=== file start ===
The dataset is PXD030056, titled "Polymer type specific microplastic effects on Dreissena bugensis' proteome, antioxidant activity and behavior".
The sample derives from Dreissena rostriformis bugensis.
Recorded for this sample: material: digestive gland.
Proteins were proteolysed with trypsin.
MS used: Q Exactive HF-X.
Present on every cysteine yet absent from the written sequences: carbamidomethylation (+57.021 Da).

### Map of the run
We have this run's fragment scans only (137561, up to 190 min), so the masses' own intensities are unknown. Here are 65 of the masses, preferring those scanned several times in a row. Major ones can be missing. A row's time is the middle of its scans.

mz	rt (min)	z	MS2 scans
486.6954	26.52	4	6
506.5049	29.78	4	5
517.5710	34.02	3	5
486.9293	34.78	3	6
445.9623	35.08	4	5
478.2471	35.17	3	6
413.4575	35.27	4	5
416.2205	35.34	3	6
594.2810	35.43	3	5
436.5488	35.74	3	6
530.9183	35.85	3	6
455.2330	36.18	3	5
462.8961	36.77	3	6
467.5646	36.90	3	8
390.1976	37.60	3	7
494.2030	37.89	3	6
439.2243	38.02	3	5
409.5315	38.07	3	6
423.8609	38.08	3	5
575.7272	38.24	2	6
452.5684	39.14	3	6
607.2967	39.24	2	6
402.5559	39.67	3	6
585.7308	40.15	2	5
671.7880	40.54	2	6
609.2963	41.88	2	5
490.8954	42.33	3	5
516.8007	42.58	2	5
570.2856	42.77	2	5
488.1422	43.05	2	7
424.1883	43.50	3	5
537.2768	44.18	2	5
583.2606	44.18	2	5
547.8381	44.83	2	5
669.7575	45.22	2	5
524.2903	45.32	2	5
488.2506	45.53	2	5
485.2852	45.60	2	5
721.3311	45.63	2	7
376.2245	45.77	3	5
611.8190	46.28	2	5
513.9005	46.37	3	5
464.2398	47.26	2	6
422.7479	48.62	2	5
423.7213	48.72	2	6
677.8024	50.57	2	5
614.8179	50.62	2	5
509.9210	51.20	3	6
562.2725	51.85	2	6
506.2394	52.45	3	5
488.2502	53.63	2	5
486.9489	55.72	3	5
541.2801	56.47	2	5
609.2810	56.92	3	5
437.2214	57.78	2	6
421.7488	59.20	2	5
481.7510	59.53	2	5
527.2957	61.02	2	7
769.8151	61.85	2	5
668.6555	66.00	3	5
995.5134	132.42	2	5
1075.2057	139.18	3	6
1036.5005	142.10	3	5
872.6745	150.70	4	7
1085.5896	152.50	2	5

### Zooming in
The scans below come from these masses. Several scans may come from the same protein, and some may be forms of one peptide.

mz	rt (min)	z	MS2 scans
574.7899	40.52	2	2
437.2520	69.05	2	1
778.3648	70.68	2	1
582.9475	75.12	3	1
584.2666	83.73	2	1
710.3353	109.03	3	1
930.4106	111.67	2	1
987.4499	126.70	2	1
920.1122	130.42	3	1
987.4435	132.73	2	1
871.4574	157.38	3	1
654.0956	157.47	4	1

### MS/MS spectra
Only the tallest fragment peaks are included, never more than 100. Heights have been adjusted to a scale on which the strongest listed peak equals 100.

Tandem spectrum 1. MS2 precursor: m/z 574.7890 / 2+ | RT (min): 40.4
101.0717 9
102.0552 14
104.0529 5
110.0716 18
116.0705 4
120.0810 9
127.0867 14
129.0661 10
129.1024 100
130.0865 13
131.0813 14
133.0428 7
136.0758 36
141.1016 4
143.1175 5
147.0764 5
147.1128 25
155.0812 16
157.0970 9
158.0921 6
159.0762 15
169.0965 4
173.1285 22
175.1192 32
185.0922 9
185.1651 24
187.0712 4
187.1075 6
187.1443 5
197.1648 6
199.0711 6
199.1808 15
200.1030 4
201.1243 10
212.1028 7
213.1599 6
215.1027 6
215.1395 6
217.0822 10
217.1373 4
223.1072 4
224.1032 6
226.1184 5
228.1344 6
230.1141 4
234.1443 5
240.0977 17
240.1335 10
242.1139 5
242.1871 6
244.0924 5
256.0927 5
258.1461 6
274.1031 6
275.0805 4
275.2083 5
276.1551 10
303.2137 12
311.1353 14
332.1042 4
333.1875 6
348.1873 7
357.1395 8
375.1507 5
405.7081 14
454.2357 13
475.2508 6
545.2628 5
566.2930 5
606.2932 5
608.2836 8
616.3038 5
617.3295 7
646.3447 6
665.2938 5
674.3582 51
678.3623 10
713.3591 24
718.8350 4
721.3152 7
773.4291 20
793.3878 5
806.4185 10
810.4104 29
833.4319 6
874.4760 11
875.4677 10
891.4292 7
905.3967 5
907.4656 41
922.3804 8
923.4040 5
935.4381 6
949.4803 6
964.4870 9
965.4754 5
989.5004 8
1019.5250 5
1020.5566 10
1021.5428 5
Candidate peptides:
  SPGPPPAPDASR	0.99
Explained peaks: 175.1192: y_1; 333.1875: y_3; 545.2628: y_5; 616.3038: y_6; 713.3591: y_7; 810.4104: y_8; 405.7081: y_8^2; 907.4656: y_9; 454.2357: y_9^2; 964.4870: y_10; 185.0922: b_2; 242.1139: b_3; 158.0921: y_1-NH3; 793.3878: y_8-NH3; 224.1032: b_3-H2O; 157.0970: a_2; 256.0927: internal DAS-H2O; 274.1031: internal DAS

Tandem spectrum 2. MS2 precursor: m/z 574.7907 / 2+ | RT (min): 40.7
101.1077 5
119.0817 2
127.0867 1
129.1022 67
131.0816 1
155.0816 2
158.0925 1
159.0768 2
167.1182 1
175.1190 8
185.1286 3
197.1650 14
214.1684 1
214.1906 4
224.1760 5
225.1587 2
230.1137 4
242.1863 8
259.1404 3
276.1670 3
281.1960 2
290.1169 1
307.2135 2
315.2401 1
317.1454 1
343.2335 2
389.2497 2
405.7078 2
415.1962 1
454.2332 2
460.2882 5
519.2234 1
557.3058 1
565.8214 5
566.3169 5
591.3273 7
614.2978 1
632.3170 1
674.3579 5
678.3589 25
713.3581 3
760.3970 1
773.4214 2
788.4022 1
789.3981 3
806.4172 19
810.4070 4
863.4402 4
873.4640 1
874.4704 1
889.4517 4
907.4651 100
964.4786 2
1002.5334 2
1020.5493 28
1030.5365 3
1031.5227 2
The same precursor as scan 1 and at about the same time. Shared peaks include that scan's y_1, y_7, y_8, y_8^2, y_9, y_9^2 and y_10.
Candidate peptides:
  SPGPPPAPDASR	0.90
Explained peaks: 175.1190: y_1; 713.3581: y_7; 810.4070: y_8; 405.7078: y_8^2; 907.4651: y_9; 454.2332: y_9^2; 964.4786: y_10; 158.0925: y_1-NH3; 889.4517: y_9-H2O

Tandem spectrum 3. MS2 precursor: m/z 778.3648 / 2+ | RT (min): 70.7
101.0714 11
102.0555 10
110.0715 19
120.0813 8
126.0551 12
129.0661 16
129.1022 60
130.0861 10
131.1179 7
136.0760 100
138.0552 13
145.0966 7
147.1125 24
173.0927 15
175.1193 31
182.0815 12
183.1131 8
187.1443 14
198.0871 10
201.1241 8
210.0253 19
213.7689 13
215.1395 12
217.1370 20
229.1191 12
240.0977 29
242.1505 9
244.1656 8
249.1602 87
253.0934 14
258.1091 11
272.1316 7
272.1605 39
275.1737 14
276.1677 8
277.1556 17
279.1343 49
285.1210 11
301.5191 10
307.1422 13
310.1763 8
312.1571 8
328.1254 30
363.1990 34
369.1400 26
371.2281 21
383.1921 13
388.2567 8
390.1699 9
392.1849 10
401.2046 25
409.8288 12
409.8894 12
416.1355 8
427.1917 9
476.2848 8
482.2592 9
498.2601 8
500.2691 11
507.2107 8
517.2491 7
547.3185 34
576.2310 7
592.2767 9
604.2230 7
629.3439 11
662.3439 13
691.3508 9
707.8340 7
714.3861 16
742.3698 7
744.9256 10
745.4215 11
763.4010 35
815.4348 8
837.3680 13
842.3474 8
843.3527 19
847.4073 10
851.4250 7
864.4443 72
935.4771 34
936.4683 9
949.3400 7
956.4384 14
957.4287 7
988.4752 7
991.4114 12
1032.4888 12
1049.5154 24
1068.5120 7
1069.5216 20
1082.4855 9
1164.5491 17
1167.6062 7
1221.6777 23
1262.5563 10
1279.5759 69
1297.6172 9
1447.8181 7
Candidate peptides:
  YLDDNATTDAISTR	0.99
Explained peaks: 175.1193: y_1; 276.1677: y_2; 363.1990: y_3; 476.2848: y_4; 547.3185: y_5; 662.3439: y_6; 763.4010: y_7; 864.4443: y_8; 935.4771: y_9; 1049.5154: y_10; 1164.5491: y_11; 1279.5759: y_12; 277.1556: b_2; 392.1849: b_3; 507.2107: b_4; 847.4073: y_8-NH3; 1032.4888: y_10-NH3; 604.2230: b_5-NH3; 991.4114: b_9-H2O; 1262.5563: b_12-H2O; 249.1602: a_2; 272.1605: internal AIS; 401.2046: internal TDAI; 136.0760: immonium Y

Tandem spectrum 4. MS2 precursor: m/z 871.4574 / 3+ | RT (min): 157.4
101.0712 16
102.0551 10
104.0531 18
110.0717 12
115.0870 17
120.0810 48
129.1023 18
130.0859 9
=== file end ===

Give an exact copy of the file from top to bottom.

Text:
The dataset is PXD030056, titled "Polymer type specific microplastic effects on Dreissena bugensis' proteome, antioxidant activity and behavior".
The sample derives from Dreissena rostriformis bugensis.
Recorded for this sample: material: digestive gland.
Proteins were proteolysed with trypsin.
MS used: Q Exactive HF-X.
Present on every cysteine yet absent from the written sequences: carbamidomethylation (+57.021 Da).

### Map of the run
We have this run's fragment scans only (137561, up to 190 min), so the masses' own intensities are unknown. Here are 65 of the masses, preferring those scanned several times in a row. Major ones can be missing. A row's time is the middle of its scans.

mz	rt (min)	z	MS2 scans
486.6954	26.52	4	6
506.5049	29.78	4	5
517.5710	34.02	3	5
486.9293	34.78	3	6
445.9623	35.08	4	5
478.2471	35.17	3	6
413.4575	35.27	4	5
416.2205	35.34	3	6
594.2810	35.43	3	5
436.5488	35.74	3	6
530.9183	35.85	3	6
455.2330	36.18	3	5
462.8961	36.77	3	6
467.5646	36.90	3	8
390.1976	37.60	3	7
494.2030	37.89	3	6
439.2243	38.02	3	5
409.5315	38.07	3	6
423.8609	38.08	3	5
575.7272	38.24	2	6
452.5684	39.14	3	6
607.2967	39.24	2	6
402.5559	39.67	3	6
585.7308	40.15	2	5
671.7880	40.54	2	6
609.2963	41.88	2	5
490.8954	42.33	3	5
516.8007	42.58	2	5
570.2856	42.77	2	5
488.1422	43.05	2	7
424.1883	43.50	3	5
537.2768	44.18	2	5
583.2606	44.18	2	5
547.8381	44.83	2	5
669.7575	45.22	2	5
524.2903	45.32	2	5
488.2506	45.53	2	5
485.2852	45.60	2	5
721.3311	45.63	2	7
376.2245	45.77	3	5
611.8190	46.28	2	5
513.9005	46.37	3	5
464.2398	47.26	2	6
422.7479	48.62	2	5
423.7213	48.72	2	6
677.8024	50.57	2	5
614.8179	50.62	2	5
509.9210	51.20	3	6
562.2725	51.85	2	6
506.2394	52.45	3	5
488.2502	53.63	2	5
486.9489	55.72	3	5
541.2801	56.47	2	5
609.2810	56.92	3	5
437.2214	57.78	2	6
421.7488	59.20	2	5
481.7510	59.53	2	5
527.2957	61.02	2	7
769.8151	61.85	2	5
668.6555	66.00	3	5
995.5134	132.42	2	5
1075.2057	139.18	3	6
1036.5005	142.10	3	5
872.6745	150.70	4	7
1085.5896	152.50	2	5

### Zooming in
The scans below come from these masses. Several scans may come from the same protein, and some may be forms of one peptide.

mz	rt (min)	z	MS2 scans
574.7899	40.52	2	2
437.2520	69.05	2	1
778.3648	70.68	2	1
582.9475	75.12	3	1
584.2666	83.73	2	1
710.3353	109.03	3	1
930.4106	111.67	2	1
987.4499	126.70	2	1
920.1122	130.42	3	1
987.4435	132.73	2	1
871.4574	157.38	3	1
654.0956	157.47	4	1

### MS/MS spectra
Only the tallest fragment peaks are included, never more than 100. Heights have been adjusted to a scale on which the strongest listed peak equals 100.

Tandem spectrum 1. MS2 precursor: m/z 574.7890 / 2+ | RT (min): 40.4
101.0717 9
102.0552 14
104.0529 5
110.0716 18
116.0705 4
120.0810 9
127.0867 14
129.0661 10
129.1024 100
130.0865 13
131.0813 14
133.0428 7
136.0758 36
141.1016 4
143.1175 5
147.0764 5
147.1128 25
155.0812 16
157.0970 9
158.0921 6
159.0762 15
169.0965 4
173.1285 22
175.1192 32
185.0922 9
185.1651 24
187.0712 4
187.1075 6
187.1443 5
197.1648 6
199.0711 6
199.1808 15
200.1030 4
201.1243 10
212.1028 7
213.1599 6
215.1027 6
215.1395 6
217.0822 10
217.1373 4
223.1072 4
224.1032 6
226.1184 5
228.1344 6
230.1141 4
234.1443 5
240.0977 17
240.1335 10
242.1139 5
242.1871 6
244.0924 5
256.0927 5
258.1461 6
274.1031 6
275.0805 4
275.2083 5
276.1551 10
303.2137 12
311.1353 14
332.1042 4
333.1875 6
348.1873 7
357.1395 8
375.1507 5
405.7081 14
454.2357 13
475.2508 6
545.2628 5
566.2930 5
606.2932 5
608.2836 8
616.3038 5
617.3295 7
646.3447 6
665.2938 5
674.3582 51
678.3623 10
713.3591 24
718.8350 4
721.3152 7
773.4291 20
793.3878 5
806.4185 10
810.4104 29
833.4319 6
874.4760 11
875.4677 10
891.4292 7
905.3967 5
907.4656 41
922.3804 8
923.4040 5
935.4381 6
949.4803 6
964.4870 9
965.4754 5
989.5004 8
1019.5250 5
1020.5566 10
1021.5428 5
Candidate peptides:
  SPGPPPAPDASR	0.99
Explained peaks: 175.1192: y_1; 333.1875: y_3; 545.2628: y_5; 616.3038: y_6; 713.3591: y_7; 810.4104: y_8; 405.7081: y_8^2; 907.4656: y_9; 454.2357: y_9^2; 964.4870: y_10; 185.0922: b_2; 242.1139: b_3; 158.0921: y_1-NH3; 793.3878: y_8-NH3; 224.1032: b_3-H2O; 157.0970: a_2; 256.0927: internal DAS-H2O; 274.1031: internal DAS

Tandem spectrum 2. MS2 precursor: m/z 574.7907 / 2+ | RT (min): 40.7
101.1077 5
119.0817 2
127.0867 1
129.1022 67
131.0816 1
155.0816 2
158.0925 1
159.0768 2
167.1182 1
175.1190 8
185.1286 3
197.1650 14
214.1684 1
214.1906 4
224.1760 5
225.1587 2
230.1137 4
242.1863 8
259.1404 3
276.1670 3
281.1960 2
290.1169 1
307.2135 2
315.2401 1
317.1454 1
343.2335 2
389.2497 2
405.7078 2
415.1962 1
454.2332 2
460.2882 5
519.2234 1
557.3058 1
565.8214 5
566.3169 5
591.3273 7
614.2978 1
632.3170 1
674.3579 5
678.3589 25
713.3581 3
760.3970 1
773.4214 2
788.4022 1
789.3981 3
806.4172 19
810.4070 4
863.4402 4
873.4640 1
874.4704 1
889.4517 4
907.4651 100
964.4786 2
1002.5334 2
1020.5493 28
1030.5365 3
1031.5227 2
The same precursor as scan 1 and at about the same time. Shared peaks include that scan's y_1, y_7, y_8, y_8^2, y_9, y_9^2 and y_10.
Candidate peptides:
  SPGPPPAPDASR	0.90
Explained peaks: 175.1190: y_1; 713.3581: y_7; 810.4070: y_8; 405.7078: y_8^2; 907.4651: y_9; 454.2332: y_9^2; 964.4786: y_10; 158.0925: y_1-NH3; 889.4517: y_9-H2O

Tandem spectrum 3. MS2 precursor: m/z 778.3648 / 2+ | RT (min): 70.7
101.0714 11
102.0555 10
110.0715 19
120.0813 8
126.0551 12
129.0661 16
129.1022 60
130.0861 10
131.1179 7
136.0760 100
138.0552 13
145.0966 7
147.1125 24
173.0927 15
175.1193 31
182.0815 12
183.1131 8
187.1443 14
198.0871 10
201.1241 8
210.0253 19
213.7689 13
215.1395 12
217.1370 20
229.1191 12
240.0977 29
242.1505 9
244.1656 8
249.1602 87
253.0934 14
258.1091 11
272.1316 7
272.1605 39
275.1737 14
276.1677 8
277.1556 17
279.1343 49
285.1210 11
301.5191 10
307.1422 13
310.1763 8
312.1571 8
328.1254 30
363.1990 34
369.1400 26
371.2281 21
383.1921 13
388.2567 8
390.1699 9
392.1849 10
401.2046 25
409.8288 12
409.8894 12
416.1355 8
427.1917 9
476.2848 8
482.2592 9
498.2601 8
500.2691 11
507.2107 8
517.2491 7
547.3185 34
576.2310 7
592.2767 9
604.2230 7
629.3439 11
662.3439 13
691.3508 9
707.8340 7
714.3861 16
742.3698 7
744.9256 10
745.4215 11
763.4010 35
815.4348 8
837.3680 13
842.3474 8
843.3527 19
847.4073 10
851.4250 7
864.4443 72
935.4771 34
936.4683 9
949.3400 7
956.4384 14
957.4287 7
988.4752 7
991.4114 12
1032.4888 12
1049.5154 24
1068.5120 7
1069.5216 20
1082.4855 9
1164.5491 17
1167.6062 7
1221.6777 23
1262.5563 10
1279.5759 69
1297.6172 9
1447.8181 7
Candidate peptides:
  YLDDNATTDAISTR	0.99
Explained peaks: 175.1193: y_1; 276.1677: y_2; 363.1990: y_3; 476.2848: y_4; 547.3185: y_5; 662.3439: y_6; 763.4010: y_7; 864.4443: y_8; 935.4771: y_9; 1049.5154: y_10; 1164.5491: y_11; 1279.5759: y_12; 277.1556: b_2; 392.1849: b_3; 507.2107: b_4; 847.4073: y_8-NH3; 1032.4888: y_10-NH3; 604.2230: b_5-NH3; 991.4114: b_9-H2O; 1262.5563: b_12-H2O; 249.1602: a_2; 272.1605: internal AIS; 401.2046: internal TDAI; 136.0760: immonium Y

Tandem spectrum 4. MS2 precursor: m/z 871.4574 / 3+ | RT (min): 157.4
101.0712 16
102.0551 10
104.0531 18
110.0717 12
115.0870 17
120.0810 48
129.1023 18
130.0859 9